Review – Batman: Return of the Caped Crusaders (2016)


9tpmvn6qjksr0foa4triegefuuwI don’t think I’ve been so intrigued by the aspect of a Batman cartoon movie so much. I mean, these movies are everywhere that it is truly beginning to become old news – that is, until you randomly throw the 1966 Adam West version of Batman into the mix. If you’ve never seen the old TV show or at least the movie that ended the series, you need to. I rated that 60’s movie pretty highly because it is so bad that it is great. I’ve never been able to determine if they do that on purpose, or if in the 60s, that was typical and dare I say it – serious stuff. Whatever the case, Batman: Return of the Caped Crusaders definitely knows how silly it is, and it revels from that fact. Let’s get into it.

In Adam West and Burt Ward’s triumphant return as Batman and Robin, they have to face all of their dastardly foes including The Joker, Penguin, The Riddler, and Catwoman (also voiced by the original Julie Newmar). This, of course, is to be expected. If you’re making these geezers return to voice their characters, you can’t just let them do it without all of the villains. What do the villains want to do? Well to make Batman…Badman. They want to change the good things about him and turn those around. Only, they know not of what that means in the long run.


I’ll first tell you what works about this film as well as what doesn’t. First of all, Adam West and Burt Ward voicing these characters is a true blast from the past. Twenty years before I was born, they graced the screen in roles that are basically completely foreign to how we know them today – but they were comedic gold. Hearing their voices again brings me back to a time before I was even born, and I don’t mind it at all. Furthermore, they made sure to include lots of references to what made the original so great – even by today’s standards. Their ridiculous and unfounded powers of deducement, the ka-pow and blam-o action shots, the holy macaroni statements by Robin, the not-so-subtle hints at Bruce and Dick’s “secret life”, and honestly quite a bit more. They stuck the landing on a lot of good – but miss out on other things.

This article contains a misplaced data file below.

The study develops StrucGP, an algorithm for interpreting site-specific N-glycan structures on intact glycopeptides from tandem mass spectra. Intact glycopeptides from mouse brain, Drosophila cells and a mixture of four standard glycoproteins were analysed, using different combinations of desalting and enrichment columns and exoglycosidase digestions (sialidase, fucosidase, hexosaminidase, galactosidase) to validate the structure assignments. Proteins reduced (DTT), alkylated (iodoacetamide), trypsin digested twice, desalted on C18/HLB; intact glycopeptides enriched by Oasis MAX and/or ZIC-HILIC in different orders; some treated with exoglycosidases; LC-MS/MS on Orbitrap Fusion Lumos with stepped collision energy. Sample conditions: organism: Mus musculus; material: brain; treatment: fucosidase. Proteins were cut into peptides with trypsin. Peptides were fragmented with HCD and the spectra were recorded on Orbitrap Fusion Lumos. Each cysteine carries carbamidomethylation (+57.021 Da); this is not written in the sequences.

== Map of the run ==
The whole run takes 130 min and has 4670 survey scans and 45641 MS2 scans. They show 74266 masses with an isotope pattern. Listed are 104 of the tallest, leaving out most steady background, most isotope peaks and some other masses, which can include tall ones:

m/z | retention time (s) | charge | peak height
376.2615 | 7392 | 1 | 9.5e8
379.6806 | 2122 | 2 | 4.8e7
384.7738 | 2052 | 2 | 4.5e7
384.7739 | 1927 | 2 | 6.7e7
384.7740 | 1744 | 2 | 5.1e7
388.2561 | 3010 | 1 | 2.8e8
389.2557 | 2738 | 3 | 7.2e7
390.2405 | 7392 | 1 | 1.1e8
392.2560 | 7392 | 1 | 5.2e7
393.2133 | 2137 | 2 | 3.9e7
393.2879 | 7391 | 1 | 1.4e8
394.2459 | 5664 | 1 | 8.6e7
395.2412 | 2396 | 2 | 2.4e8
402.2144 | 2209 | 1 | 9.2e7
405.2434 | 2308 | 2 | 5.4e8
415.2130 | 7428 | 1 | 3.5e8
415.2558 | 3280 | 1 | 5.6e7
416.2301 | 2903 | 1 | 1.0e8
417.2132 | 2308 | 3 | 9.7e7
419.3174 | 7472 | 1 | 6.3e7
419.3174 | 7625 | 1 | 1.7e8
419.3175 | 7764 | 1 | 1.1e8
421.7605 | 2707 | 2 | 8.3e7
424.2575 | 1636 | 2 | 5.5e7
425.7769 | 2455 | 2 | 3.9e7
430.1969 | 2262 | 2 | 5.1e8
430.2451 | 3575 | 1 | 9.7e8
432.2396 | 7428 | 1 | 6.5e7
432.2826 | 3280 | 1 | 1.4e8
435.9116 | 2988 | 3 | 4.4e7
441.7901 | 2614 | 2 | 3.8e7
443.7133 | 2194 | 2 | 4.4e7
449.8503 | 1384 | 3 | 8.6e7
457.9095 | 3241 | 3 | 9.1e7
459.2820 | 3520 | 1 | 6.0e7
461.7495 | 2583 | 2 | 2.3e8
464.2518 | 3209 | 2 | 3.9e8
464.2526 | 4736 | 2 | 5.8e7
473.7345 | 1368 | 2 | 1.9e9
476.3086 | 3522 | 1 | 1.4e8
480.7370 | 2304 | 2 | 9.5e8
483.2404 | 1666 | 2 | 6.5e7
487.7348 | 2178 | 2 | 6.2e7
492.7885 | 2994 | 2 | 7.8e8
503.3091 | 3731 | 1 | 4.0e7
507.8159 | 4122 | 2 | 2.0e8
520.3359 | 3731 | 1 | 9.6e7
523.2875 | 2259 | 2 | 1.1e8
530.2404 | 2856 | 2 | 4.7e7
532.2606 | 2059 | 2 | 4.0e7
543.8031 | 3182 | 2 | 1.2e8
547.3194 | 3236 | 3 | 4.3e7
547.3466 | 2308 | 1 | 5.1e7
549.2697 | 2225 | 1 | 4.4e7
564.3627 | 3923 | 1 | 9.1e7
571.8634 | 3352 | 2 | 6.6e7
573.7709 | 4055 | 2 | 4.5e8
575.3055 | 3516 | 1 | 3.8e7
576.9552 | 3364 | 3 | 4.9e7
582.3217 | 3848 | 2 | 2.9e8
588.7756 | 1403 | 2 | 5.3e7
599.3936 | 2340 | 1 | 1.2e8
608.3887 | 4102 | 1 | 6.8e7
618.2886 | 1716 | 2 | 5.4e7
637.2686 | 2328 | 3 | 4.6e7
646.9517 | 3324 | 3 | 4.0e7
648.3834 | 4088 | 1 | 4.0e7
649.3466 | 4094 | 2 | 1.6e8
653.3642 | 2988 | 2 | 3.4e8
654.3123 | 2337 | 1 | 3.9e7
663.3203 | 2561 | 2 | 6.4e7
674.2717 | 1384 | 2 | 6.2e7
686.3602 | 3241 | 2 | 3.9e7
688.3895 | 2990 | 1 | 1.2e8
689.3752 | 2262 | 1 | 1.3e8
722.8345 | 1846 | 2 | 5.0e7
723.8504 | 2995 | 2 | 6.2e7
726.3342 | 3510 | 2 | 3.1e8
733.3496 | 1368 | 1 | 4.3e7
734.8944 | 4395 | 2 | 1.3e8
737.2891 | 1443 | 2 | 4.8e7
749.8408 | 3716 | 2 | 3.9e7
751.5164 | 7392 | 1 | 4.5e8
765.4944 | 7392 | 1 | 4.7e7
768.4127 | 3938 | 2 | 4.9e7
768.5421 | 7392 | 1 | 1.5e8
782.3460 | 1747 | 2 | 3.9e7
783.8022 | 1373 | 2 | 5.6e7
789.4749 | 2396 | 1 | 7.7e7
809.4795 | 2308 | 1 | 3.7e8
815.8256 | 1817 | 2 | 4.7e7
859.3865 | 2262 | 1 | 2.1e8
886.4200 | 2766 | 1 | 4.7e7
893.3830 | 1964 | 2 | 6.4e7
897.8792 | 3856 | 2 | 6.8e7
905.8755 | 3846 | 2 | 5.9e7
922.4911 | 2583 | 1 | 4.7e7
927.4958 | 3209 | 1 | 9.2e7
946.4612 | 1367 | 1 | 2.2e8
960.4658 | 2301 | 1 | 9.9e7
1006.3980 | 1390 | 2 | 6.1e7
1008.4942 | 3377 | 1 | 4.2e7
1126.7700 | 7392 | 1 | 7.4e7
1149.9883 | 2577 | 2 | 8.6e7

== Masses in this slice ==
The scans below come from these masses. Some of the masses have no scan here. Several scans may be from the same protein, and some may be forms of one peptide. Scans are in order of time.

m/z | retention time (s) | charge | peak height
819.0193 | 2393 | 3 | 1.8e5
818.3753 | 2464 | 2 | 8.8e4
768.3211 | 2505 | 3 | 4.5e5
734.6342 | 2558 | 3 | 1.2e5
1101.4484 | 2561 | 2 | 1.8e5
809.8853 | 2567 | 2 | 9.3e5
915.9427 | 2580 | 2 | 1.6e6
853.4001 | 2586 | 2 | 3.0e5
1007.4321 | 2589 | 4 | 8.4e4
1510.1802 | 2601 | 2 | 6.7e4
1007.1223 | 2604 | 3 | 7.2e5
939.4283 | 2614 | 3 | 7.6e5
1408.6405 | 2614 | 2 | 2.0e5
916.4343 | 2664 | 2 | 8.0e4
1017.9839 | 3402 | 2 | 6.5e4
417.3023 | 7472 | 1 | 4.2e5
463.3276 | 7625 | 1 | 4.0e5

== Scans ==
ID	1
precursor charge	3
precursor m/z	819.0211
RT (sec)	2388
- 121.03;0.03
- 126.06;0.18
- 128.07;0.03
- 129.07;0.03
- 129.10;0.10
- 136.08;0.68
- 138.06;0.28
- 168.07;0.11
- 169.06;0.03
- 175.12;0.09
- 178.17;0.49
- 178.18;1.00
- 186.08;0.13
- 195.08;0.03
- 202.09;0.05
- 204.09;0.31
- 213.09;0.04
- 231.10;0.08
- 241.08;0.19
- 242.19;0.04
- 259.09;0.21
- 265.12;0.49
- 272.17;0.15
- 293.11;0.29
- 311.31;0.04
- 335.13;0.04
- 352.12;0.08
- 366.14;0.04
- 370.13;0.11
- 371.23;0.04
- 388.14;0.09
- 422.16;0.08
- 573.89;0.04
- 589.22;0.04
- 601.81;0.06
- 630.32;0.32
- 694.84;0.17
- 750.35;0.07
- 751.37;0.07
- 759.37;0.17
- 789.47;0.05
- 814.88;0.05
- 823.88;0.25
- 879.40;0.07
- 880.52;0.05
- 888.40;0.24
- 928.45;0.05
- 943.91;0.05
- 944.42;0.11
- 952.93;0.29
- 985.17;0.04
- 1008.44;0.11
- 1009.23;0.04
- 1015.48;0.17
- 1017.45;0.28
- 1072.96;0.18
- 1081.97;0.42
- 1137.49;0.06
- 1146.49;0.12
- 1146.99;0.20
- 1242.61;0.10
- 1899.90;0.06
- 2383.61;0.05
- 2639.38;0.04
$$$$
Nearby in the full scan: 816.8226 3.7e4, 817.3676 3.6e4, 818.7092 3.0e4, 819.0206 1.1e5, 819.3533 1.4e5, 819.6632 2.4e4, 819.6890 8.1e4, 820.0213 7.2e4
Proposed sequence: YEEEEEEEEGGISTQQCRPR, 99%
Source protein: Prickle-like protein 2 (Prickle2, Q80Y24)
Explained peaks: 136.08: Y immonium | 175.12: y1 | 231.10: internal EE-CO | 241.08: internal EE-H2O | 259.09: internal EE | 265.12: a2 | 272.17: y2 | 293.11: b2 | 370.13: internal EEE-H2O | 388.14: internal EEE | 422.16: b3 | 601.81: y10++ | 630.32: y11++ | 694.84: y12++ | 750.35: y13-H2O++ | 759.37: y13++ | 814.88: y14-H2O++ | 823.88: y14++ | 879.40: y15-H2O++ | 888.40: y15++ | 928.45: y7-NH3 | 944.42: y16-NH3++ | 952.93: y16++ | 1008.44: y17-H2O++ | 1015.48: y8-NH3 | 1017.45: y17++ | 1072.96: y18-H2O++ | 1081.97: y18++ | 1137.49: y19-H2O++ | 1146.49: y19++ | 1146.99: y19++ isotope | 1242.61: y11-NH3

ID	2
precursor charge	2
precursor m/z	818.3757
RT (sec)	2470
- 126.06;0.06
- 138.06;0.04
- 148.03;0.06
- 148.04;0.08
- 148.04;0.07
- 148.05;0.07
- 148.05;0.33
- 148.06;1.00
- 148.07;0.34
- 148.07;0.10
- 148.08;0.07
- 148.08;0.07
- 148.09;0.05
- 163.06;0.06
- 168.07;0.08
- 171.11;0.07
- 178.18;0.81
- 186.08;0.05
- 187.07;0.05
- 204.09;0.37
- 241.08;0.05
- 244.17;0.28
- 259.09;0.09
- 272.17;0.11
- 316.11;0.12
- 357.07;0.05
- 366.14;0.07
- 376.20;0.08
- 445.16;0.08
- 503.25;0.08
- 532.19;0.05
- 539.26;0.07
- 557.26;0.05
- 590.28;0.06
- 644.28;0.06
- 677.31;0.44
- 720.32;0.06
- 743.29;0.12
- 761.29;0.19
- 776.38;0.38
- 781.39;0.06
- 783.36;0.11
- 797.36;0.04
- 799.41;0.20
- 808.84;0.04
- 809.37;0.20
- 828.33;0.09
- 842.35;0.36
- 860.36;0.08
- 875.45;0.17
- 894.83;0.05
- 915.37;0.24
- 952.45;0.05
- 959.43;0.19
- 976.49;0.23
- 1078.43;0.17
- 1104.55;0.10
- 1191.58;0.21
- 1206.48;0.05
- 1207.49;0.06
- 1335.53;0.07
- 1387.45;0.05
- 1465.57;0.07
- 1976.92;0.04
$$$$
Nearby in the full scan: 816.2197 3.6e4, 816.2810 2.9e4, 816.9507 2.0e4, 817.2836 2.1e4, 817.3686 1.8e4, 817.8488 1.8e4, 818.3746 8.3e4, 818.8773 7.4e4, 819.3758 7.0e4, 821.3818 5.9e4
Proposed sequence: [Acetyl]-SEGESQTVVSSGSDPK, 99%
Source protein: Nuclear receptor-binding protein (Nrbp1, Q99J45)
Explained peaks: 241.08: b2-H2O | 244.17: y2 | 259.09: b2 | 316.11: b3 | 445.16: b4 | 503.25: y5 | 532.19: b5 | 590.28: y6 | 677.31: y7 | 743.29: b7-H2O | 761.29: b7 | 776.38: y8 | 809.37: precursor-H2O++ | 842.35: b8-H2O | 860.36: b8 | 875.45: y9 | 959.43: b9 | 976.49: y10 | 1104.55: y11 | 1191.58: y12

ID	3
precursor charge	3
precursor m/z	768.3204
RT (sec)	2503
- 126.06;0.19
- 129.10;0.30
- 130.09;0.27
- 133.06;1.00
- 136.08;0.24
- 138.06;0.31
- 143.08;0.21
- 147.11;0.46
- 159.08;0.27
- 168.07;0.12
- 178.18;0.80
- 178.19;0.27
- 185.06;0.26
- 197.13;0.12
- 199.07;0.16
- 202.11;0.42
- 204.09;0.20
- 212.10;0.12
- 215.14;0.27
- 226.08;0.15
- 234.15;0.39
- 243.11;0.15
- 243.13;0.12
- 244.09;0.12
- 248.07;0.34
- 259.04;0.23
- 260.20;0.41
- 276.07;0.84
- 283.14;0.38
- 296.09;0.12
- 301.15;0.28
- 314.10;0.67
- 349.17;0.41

I’d have to say that one pertinent thing that makes the original show great is precisely the fact that it’s not a cartoon – but rather a live action presentation in the 60’s, before they had practically any technological advances and had to massively rely on humor including practical and cheesy effects – something this cartoon couldn’t do because they had the benefit of being a cartoon. At the same time, I get it, they couldn’t play themselves in a live action presentation anymore given their age…but at the same time, if they did, it would most likely be pure gold. Old geezers chasing each other through the park? Come on. It would be a legend. Another possible negative element this film holds is its episodic structure – I would say that even though there was an absence of credits rolling and it was strung together just fine, I’d say it felt like maybe two episodes put together, and I lost a bit of focus somewhere in the middle. The old show was pretty simple and straightforward on how they did things – but that’s not really a huge disappointment to me either.

Honestly, this isn’t really a movie to miss. It has all the nostalgia you can logically ask for with Adam West and Burt Ward returning to their iconic roles. It’s not perfect by any means, but it’s pretty cool to watch. Check it out!

RATING: 7/10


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